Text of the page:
Grant Haley was just happy to not be stuck on the sideline. To not have an athletic trainer hovering over him. To not be forced to watch his team lose an early game to an in-state opponent.
The Penn State cornerback had been hampered by September injuries in each of the last two seasons. He missed the 2015 opener entirely against Temple and exited in the first quarter of last season’s Week 2 showdown with Pitt. The Nittany Lions lost both games, with a shorthanded defense struggling each time.
Now healthy to open his senior season, Haley has already been a huge presence for the Lions. In the rematch against Pitt on Saturday, he picked off Panthers quarterback Max Browne on the opening drive, returning it 42 yards to the Pitt 8-yard line.
“I did (think I was going to score),” Haley said. “My eyes got a little big.”
The offense took care of that on the next play, and the quick touchdown put the Lions in control for the rest of the afternoon.
More than just the one big play, Haley was solid throughout the afternoon. He graded out as the Big Ten’s top-rated defender at any position last weekend according to Pro Football Focus.
“Yeah I was fired up,” Haley said of his performance. “Last year I got hurt on the first series (against Pitt), so I’d been anticipating and ready for this game ever since we lost the last one.”
As it is, the Lions are ranked No. 5 in the polls heading into Saturday’s tune-up against Georgia State at Beaver Stadium. The Panthers hail from Atlanta, same as Haley — one of four Penn State players from the Peach State, including punter Blake Gillikin, kicker Alex Barbir and true freshman defensive back D.J. Brown.
At 5-foot-9, Haley has held his own against much bigger receivers over his career. He credits his work with former teammate Chris Godwin, now with the Tampa Bay Buccaneers, with helping him in that regard.
Beyond Godwin, Haley said his toughest matchup was former Ohio State star Michael Thomas, who is now the top target for Drew Brees with the New Orleans Saints.
Haley’s experience has also given him some versatility in the Lions’ scheme. When Penn State goes to a nickel package, Haley shifts inside to play the slot, allowing Amani Oruwariye to check in and play on the outside.
Swapping between both spots doesn’t come easily.
“It’s challenging in the sense of your positional work,” Haley said. “Playing outside, you have a limited amount of space (to cover) with the sideline there. But playing in the nickel, it’s all in the open field.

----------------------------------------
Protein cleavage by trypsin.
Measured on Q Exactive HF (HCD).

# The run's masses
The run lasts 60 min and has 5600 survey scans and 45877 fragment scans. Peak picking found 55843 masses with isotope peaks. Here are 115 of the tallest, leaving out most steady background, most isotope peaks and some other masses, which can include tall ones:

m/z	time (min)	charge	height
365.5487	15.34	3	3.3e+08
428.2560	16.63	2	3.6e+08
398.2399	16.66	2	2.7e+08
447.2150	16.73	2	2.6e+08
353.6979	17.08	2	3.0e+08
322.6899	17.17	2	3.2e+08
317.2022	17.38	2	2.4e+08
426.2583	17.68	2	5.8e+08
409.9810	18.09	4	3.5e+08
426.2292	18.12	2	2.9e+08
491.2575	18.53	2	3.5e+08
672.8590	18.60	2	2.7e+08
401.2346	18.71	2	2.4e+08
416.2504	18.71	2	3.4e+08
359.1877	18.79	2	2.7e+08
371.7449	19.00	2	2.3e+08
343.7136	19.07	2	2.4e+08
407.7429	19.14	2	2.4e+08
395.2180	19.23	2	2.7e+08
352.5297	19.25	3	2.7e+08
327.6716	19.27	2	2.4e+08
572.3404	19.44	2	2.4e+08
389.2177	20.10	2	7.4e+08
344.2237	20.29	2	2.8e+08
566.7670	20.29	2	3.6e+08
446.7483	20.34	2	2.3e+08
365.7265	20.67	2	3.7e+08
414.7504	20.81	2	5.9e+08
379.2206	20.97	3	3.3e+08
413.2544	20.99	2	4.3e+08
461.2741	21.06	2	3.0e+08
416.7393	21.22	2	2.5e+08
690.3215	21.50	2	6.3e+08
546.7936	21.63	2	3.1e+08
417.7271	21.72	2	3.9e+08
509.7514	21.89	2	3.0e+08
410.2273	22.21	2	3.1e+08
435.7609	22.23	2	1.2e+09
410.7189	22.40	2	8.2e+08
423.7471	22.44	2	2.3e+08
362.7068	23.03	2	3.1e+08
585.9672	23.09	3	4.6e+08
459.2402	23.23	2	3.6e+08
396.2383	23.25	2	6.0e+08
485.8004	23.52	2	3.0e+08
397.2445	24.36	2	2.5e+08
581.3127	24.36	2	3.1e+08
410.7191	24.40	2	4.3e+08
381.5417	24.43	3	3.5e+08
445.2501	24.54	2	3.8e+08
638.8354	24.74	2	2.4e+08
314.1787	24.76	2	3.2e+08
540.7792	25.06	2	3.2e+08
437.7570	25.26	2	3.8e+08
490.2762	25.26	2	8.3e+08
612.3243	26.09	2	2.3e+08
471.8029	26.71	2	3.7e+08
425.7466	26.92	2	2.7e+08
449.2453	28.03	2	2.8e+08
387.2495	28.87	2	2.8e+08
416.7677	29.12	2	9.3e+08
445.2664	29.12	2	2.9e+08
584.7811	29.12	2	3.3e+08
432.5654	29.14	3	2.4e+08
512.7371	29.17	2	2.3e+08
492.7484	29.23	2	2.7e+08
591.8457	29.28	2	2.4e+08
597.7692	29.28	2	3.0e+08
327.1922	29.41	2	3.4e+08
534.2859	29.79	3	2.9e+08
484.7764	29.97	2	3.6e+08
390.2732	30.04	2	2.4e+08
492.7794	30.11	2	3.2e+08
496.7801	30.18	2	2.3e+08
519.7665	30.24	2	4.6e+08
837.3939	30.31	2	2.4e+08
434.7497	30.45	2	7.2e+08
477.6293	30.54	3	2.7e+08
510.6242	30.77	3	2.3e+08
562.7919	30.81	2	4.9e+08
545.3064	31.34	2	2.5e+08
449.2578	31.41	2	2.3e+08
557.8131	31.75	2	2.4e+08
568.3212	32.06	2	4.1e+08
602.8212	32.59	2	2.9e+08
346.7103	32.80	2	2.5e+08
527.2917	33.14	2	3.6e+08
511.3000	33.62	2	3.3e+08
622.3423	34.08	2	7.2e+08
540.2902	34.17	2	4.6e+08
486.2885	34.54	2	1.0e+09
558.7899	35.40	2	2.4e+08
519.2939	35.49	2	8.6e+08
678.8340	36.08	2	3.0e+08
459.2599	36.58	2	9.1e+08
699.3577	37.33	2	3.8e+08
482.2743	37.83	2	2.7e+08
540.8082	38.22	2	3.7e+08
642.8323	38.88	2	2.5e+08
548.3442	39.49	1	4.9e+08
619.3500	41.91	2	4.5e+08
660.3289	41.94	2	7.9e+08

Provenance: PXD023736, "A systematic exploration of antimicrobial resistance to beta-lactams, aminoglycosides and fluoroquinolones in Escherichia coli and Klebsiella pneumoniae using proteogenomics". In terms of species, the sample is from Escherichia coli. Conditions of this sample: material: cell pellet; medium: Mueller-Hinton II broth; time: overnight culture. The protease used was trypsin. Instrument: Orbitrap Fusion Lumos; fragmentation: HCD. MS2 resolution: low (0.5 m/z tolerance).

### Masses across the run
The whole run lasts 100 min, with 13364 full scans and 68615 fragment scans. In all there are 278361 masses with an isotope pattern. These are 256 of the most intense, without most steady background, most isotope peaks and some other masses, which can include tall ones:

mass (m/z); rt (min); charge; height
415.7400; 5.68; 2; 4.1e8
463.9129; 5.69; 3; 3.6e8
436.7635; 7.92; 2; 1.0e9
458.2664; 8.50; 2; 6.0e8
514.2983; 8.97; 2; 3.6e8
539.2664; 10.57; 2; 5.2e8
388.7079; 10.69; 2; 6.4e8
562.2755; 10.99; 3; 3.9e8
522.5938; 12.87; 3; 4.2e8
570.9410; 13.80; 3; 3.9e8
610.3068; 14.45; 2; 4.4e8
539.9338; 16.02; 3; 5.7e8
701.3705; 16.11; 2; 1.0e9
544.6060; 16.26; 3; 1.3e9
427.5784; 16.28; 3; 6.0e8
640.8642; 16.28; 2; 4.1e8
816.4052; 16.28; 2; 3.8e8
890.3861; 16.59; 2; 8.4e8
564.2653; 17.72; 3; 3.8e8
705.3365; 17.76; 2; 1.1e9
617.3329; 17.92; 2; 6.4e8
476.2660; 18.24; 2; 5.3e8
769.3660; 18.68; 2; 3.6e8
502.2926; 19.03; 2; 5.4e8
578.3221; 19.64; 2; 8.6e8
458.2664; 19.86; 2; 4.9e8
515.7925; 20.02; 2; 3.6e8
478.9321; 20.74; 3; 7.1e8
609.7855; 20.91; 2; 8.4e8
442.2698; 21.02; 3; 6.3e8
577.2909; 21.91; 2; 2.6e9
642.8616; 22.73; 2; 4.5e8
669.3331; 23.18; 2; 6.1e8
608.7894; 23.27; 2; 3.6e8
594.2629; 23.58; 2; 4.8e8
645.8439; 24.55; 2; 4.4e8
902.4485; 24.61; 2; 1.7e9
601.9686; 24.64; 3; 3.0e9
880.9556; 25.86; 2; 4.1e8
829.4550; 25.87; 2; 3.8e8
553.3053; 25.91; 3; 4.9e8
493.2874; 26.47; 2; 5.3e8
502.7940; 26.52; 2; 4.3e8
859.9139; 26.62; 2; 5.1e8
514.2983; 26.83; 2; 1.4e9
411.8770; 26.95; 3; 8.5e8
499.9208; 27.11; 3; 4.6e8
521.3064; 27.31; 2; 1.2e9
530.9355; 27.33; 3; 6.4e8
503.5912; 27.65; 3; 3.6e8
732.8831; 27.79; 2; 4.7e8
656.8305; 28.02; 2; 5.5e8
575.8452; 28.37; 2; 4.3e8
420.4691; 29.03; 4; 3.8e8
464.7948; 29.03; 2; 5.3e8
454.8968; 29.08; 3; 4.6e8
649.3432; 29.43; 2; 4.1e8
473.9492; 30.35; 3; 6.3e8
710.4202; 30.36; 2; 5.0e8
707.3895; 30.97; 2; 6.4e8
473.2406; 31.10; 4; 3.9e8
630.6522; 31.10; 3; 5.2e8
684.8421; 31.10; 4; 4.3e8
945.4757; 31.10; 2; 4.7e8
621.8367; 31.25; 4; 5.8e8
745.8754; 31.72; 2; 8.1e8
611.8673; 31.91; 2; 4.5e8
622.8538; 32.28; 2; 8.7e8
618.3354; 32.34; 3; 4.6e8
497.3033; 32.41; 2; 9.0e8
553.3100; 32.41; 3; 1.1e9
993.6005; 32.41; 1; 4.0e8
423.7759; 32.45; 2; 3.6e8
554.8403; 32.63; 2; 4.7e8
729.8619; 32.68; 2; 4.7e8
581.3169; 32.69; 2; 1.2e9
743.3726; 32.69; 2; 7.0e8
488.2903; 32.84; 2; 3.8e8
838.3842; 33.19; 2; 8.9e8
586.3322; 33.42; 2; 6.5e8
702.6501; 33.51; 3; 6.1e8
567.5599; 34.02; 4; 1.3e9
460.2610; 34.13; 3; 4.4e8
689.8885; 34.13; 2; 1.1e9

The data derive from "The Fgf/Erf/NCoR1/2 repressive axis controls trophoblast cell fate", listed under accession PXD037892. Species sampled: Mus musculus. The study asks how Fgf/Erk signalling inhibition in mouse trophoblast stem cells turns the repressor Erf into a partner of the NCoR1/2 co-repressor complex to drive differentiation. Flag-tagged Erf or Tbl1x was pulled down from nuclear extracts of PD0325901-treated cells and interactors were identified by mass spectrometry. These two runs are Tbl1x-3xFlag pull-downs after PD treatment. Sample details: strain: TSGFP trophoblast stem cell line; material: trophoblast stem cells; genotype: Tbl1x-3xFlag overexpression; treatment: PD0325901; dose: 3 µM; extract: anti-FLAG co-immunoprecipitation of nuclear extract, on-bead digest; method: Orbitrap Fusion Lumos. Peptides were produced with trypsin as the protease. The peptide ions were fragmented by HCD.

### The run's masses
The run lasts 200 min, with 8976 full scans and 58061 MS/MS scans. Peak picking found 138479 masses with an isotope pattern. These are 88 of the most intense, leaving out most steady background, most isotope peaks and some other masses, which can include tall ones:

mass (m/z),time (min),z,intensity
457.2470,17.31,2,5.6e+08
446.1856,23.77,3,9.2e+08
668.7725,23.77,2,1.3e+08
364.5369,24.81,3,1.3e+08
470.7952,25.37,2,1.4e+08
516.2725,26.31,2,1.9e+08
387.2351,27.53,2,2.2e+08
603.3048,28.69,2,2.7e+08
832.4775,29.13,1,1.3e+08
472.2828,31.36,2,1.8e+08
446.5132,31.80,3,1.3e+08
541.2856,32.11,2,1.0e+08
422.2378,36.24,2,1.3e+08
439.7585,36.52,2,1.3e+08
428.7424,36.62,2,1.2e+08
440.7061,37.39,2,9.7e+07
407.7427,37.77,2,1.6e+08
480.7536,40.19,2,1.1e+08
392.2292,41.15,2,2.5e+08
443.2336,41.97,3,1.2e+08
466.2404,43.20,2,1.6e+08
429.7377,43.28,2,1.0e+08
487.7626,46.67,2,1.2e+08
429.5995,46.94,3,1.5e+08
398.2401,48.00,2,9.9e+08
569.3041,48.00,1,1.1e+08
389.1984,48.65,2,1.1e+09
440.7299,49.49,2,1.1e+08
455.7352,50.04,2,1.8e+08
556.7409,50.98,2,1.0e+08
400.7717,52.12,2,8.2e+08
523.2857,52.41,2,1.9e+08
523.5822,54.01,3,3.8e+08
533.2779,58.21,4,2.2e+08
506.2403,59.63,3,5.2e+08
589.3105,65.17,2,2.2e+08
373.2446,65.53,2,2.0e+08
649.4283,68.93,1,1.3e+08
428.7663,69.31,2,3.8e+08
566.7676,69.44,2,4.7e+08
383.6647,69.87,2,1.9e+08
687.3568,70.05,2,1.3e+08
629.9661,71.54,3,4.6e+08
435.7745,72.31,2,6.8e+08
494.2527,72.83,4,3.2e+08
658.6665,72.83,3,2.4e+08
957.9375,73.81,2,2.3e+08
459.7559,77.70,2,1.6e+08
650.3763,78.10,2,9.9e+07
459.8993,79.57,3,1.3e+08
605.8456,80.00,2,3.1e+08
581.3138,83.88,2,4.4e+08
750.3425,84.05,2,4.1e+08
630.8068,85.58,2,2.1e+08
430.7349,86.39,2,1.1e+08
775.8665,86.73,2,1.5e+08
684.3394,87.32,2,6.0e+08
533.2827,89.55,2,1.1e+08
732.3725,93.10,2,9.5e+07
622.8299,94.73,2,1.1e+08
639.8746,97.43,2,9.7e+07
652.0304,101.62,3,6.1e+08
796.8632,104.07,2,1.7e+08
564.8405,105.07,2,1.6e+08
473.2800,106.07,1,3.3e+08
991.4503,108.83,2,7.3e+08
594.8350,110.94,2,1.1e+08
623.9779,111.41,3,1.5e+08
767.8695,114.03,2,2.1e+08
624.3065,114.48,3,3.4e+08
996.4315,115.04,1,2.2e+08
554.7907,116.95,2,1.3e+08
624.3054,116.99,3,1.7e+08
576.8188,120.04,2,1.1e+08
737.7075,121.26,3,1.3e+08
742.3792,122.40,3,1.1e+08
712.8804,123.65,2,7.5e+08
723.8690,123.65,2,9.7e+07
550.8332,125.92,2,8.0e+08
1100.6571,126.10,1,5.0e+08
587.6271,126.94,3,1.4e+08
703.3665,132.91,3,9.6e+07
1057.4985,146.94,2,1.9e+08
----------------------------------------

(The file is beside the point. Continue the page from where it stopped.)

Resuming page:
“It’s a challenge, but I’m not going to back away from a challenge. I feel comfortable in that position.”
It also affords him some new opportunities he wouldn’t otherwise have. Against Pitt, defensive coordinator Brent Pry called Haley’s number on a blitz in the first quarter that ended up with Haley hammering the 6-foot-5 Browne for his first career sack.
That came on a third-and-9 play to end the Panthers drive with a 9-yard loss. The play helped give Penn State a bit better field position on the following drive, which they capped off with another touchdown for a 14-0 lead.
“He’s just such a dependable guy,” Lions coach James Franklin said of Haley. “He’s going to be in the right place at the right time. He’s very disciplined. He’s made big play after big play his entire career on special teams and on defense.”
Naturally, Haley’s name most frequently gets associated with those big plays — arguably the two biggest from last season’s march to a Big Ten title.
Haley famously returned Marcus Allen’s blocked field goal for the winning touchdown against Ohio State and teamed up with Allen again to bring down Wisconsin’s Corey Clement on fourth down, sealing the victory in the Big Ten championship game.
They’re the types of plays that get Haley recognized around campus and town. But with a year left for him at Penn State, he doesn’t want them to be the only things he’s known for.
“I would say it happens,” Haley said of getting stopped by people asking about his score against the Buckeyes. “It was a special moment for me and for Penn State. At the same time, it can kind of be — not annoying, but one of those things where people say, ‘Oh, you’re the Ohio State kid.’ Because it was special.
“But I want to be remembered for more than that. Not just as a football player, but also as a student and for the type of person I am.”